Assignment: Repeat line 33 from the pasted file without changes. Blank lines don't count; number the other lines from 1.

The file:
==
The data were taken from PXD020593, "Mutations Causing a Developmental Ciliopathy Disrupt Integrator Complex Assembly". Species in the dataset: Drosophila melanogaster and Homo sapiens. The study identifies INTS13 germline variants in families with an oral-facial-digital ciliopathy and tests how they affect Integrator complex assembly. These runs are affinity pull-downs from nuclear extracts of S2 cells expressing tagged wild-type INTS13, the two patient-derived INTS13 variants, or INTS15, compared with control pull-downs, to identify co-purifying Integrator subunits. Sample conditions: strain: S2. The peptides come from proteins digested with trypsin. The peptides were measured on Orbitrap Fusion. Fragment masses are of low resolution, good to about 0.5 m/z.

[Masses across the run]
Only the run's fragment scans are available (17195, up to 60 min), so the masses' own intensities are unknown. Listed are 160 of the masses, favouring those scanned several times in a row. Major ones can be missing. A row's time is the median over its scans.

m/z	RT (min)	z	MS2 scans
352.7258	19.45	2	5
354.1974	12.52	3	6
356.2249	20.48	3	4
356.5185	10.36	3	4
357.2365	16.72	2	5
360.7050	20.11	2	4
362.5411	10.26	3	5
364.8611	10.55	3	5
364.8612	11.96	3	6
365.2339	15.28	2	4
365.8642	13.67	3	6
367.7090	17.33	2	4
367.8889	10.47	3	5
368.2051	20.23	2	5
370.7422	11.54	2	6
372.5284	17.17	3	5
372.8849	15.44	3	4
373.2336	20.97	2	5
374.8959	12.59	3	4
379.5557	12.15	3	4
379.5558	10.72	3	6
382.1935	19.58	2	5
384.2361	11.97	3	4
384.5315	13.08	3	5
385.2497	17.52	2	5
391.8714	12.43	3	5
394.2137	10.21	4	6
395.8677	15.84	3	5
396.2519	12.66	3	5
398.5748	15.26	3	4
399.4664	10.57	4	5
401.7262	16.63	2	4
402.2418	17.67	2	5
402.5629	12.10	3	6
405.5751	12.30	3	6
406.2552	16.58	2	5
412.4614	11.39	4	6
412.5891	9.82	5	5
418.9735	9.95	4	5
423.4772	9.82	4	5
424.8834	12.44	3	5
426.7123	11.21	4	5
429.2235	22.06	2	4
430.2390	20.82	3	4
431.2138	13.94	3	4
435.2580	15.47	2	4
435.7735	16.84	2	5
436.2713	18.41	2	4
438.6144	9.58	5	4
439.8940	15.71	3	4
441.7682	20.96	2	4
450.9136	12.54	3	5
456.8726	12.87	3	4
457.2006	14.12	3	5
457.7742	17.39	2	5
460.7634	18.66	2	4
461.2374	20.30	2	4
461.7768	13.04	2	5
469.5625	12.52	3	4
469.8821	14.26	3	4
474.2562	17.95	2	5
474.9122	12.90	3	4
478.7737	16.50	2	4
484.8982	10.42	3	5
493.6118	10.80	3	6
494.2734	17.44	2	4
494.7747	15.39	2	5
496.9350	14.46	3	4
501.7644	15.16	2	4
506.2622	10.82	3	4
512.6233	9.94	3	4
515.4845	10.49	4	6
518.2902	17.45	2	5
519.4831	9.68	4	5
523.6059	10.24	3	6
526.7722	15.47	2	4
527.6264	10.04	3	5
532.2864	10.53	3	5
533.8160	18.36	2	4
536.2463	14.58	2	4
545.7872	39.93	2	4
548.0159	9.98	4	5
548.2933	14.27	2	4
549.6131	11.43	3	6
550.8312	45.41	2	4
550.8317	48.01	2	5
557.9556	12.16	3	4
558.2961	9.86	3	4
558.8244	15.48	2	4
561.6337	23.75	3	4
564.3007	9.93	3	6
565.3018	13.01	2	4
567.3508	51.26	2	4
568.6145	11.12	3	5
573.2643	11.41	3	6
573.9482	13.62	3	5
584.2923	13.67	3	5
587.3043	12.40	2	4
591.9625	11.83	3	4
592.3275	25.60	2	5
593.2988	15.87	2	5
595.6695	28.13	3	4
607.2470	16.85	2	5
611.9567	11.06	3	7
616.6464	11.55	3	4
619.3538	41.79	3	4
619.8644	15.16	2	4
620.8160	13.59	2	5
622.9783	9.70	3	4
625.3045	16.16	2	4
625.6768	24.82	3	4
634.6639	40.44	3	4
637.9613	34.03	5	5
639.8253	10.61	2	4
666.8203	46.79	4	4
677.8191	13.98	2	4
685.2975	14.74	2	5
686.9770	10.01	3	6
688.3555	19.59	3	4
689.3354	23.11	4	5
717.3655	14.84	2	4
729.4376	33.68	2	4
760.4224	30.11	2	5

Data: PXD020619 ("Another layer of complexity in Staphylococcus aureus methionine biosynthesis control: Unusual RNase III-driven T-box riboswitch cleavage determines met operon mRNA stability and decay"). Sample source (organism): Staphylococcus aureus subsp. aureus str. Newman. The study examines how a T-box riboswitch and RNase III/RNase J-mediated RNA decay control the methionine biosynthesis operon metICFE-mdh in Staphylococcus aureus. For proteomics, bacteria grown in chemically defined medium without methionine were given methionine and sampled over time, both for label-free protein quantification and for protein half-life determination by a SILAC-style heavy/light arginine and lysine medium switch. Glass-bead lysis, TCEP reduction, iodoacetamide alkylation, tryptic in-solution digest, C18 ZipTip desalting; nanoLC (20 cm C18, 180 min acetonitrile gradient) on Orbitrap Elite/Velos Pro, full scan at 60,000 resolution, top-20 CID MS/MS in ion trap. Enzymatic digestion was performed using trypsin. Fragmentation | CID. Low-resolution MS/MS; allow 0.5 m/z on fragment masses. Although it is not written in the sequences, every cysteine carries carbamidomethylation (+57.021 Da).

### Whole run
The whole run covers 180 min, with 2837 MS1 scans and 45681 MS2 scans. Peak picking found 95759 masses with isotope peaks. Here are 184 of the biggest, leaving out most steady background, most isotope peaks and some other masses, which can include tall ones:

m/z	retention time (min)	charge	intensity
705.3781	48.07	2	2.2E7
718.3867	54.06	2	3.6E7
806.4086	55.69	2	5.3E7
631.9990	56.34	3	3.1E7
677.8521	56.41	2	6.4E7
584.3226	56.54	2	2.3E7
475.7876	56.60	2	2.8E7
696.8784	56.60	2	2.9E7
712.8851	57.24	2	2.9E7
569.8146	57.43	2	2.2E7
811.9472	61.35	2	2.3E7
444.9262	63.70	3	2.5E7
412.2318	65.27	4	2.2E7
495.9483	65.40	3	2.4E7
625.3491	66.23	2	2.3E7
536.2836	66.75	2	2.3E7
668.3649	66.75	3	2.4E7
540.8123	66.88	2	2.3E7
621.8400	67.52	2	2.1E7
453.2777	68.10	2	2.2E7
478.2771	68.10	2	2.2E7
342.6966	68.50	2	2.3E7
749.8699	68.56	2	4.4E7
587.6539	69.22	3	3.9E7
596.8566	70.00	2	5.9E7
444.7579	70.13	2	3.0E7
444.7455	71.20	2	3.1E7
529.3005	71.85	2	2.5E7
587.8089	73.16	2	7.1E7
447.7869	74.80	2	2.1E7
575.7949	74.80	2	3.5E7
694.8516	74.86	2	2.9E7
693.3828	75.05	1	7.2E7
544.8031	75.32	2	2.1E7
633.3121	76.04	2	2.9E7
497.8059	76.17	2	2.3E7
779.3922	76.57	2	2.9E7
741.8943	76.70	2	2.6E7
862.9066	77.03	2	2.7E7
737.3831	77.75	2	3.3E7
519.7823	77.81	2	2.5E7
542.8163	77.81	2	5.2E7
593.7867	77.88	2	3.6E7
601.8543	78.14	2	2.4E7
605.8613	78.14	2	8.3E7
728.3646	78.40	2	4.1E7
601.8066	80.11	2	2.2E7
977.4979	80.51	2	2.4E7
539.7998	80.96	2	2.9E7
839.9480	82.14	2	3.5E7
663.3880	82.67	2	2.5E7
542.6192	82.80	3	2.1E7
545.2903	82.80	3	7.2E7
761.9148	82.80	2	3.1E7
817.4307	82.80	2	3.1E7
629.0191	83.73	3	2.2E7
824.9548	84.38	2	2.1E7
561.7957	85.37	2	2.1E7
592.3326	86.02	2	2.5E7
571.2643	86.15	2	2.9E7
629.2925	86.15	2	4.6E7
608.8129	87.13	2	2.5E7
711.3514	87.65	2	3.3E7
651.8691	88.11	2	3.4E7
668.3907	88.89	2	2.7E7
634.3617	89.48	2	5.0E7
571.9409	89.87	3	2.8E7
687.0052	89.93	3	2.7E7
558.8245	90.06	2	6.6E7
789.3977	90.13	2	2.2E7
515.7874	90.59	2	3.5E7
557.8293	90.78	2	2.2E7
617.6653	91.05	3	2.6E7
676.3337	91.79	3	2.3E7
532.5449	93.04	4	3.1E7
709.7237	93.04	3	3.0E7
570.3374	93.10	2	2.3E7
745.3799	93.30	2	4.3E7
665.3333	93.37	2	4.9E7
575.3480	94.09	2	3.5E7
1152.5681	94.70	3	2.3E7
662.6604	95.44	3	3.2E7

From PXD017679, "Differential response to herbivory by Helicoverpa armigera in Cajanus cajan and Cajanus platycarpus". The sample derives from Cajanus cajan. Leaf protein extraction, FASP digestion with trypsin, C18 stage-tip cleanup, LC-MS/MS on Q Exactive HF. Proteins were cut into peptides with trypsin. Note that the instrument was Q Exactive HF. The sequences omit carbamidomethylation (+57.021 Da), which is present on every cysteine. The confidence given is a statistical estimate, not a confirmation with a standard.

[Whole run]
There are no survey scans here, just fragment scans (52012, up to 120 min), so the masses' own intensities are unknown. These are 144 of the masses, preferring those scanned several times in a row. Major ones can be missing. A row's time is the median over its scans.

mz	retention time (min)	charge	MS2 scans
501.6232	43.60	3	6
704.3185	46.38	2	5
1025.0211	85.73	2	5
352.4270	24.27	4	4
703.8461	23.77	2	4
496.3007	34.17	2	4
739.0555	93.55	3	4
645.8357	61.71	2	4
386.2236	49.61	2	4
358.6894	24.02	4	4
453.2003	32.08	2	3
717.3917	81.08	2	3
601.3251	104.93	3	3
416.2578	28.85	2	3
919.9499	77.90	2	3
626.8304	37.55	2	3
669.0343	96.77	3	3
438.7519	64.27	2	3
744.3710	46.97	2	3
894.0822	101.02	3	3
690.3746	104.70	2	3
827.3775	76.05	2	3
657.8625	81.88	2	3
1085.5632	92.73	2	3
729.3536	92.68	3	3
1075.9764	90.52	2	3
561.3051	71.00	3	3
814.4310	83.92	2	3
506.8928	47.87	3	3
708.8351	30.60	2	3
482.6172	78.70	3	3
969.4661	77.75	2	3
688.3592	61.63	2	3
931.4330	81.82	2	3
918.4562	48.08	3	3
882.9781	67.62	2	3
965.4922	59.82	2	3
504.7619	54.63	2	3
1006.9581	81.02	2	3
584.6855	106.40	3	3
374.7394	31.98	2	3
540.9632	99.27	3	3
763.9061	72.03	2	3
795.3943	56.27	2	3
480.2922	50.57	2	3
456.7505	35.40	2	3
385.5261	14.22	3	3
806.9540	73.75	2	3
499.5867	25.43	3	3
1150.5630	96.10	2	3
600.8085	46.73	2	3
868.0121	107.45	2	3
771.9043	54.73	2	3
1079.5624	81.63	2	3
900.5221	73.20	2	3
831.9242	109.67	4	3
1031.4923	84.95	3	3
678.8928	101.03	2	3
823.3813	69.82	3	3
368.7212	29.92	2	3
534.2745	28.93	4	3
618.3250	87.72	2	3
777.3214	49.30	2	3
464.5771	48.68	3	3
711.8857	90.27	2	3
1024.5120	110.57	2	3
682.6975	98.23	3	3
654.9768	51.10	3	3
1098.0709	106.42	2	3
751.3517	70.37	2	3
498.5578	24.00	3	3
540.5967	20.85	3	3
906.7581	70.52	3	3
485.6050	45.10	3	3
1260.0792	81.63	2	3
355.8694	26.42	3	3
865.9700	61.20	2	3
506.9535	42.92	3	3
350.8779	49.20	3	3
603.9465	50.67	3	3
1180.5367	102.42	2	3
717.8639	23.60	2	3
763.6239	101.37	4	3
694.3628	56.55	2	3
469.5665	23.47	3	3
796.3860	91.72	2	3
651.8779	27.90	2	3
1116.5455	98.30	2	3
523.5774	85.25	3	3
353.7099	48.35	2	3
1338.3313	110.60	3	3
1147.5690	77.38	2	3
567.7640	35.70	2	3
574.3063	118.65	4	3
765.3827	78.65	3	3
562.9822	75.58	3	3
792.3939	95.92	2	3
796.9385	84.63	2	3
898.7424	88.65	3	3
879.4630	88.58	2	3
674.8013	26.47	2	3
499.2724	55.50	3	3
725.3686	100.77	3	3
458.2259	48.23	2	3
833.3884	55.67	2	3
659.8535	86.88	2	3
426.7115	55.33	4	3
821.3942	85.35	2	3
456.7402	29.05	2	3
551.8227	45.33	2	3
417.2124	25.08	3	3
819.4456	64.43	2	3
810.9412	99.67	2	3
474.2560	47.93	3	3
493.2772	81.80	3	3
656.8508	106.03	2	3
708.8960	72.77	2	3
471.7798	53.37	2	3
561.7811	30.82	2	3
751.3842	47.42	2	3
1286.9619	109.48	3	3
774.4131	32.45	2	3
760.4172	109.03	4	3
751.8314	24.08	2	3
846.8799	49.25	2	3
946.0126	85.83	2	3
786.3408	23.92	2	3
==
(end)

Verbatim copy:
396.2519	12.66	3	5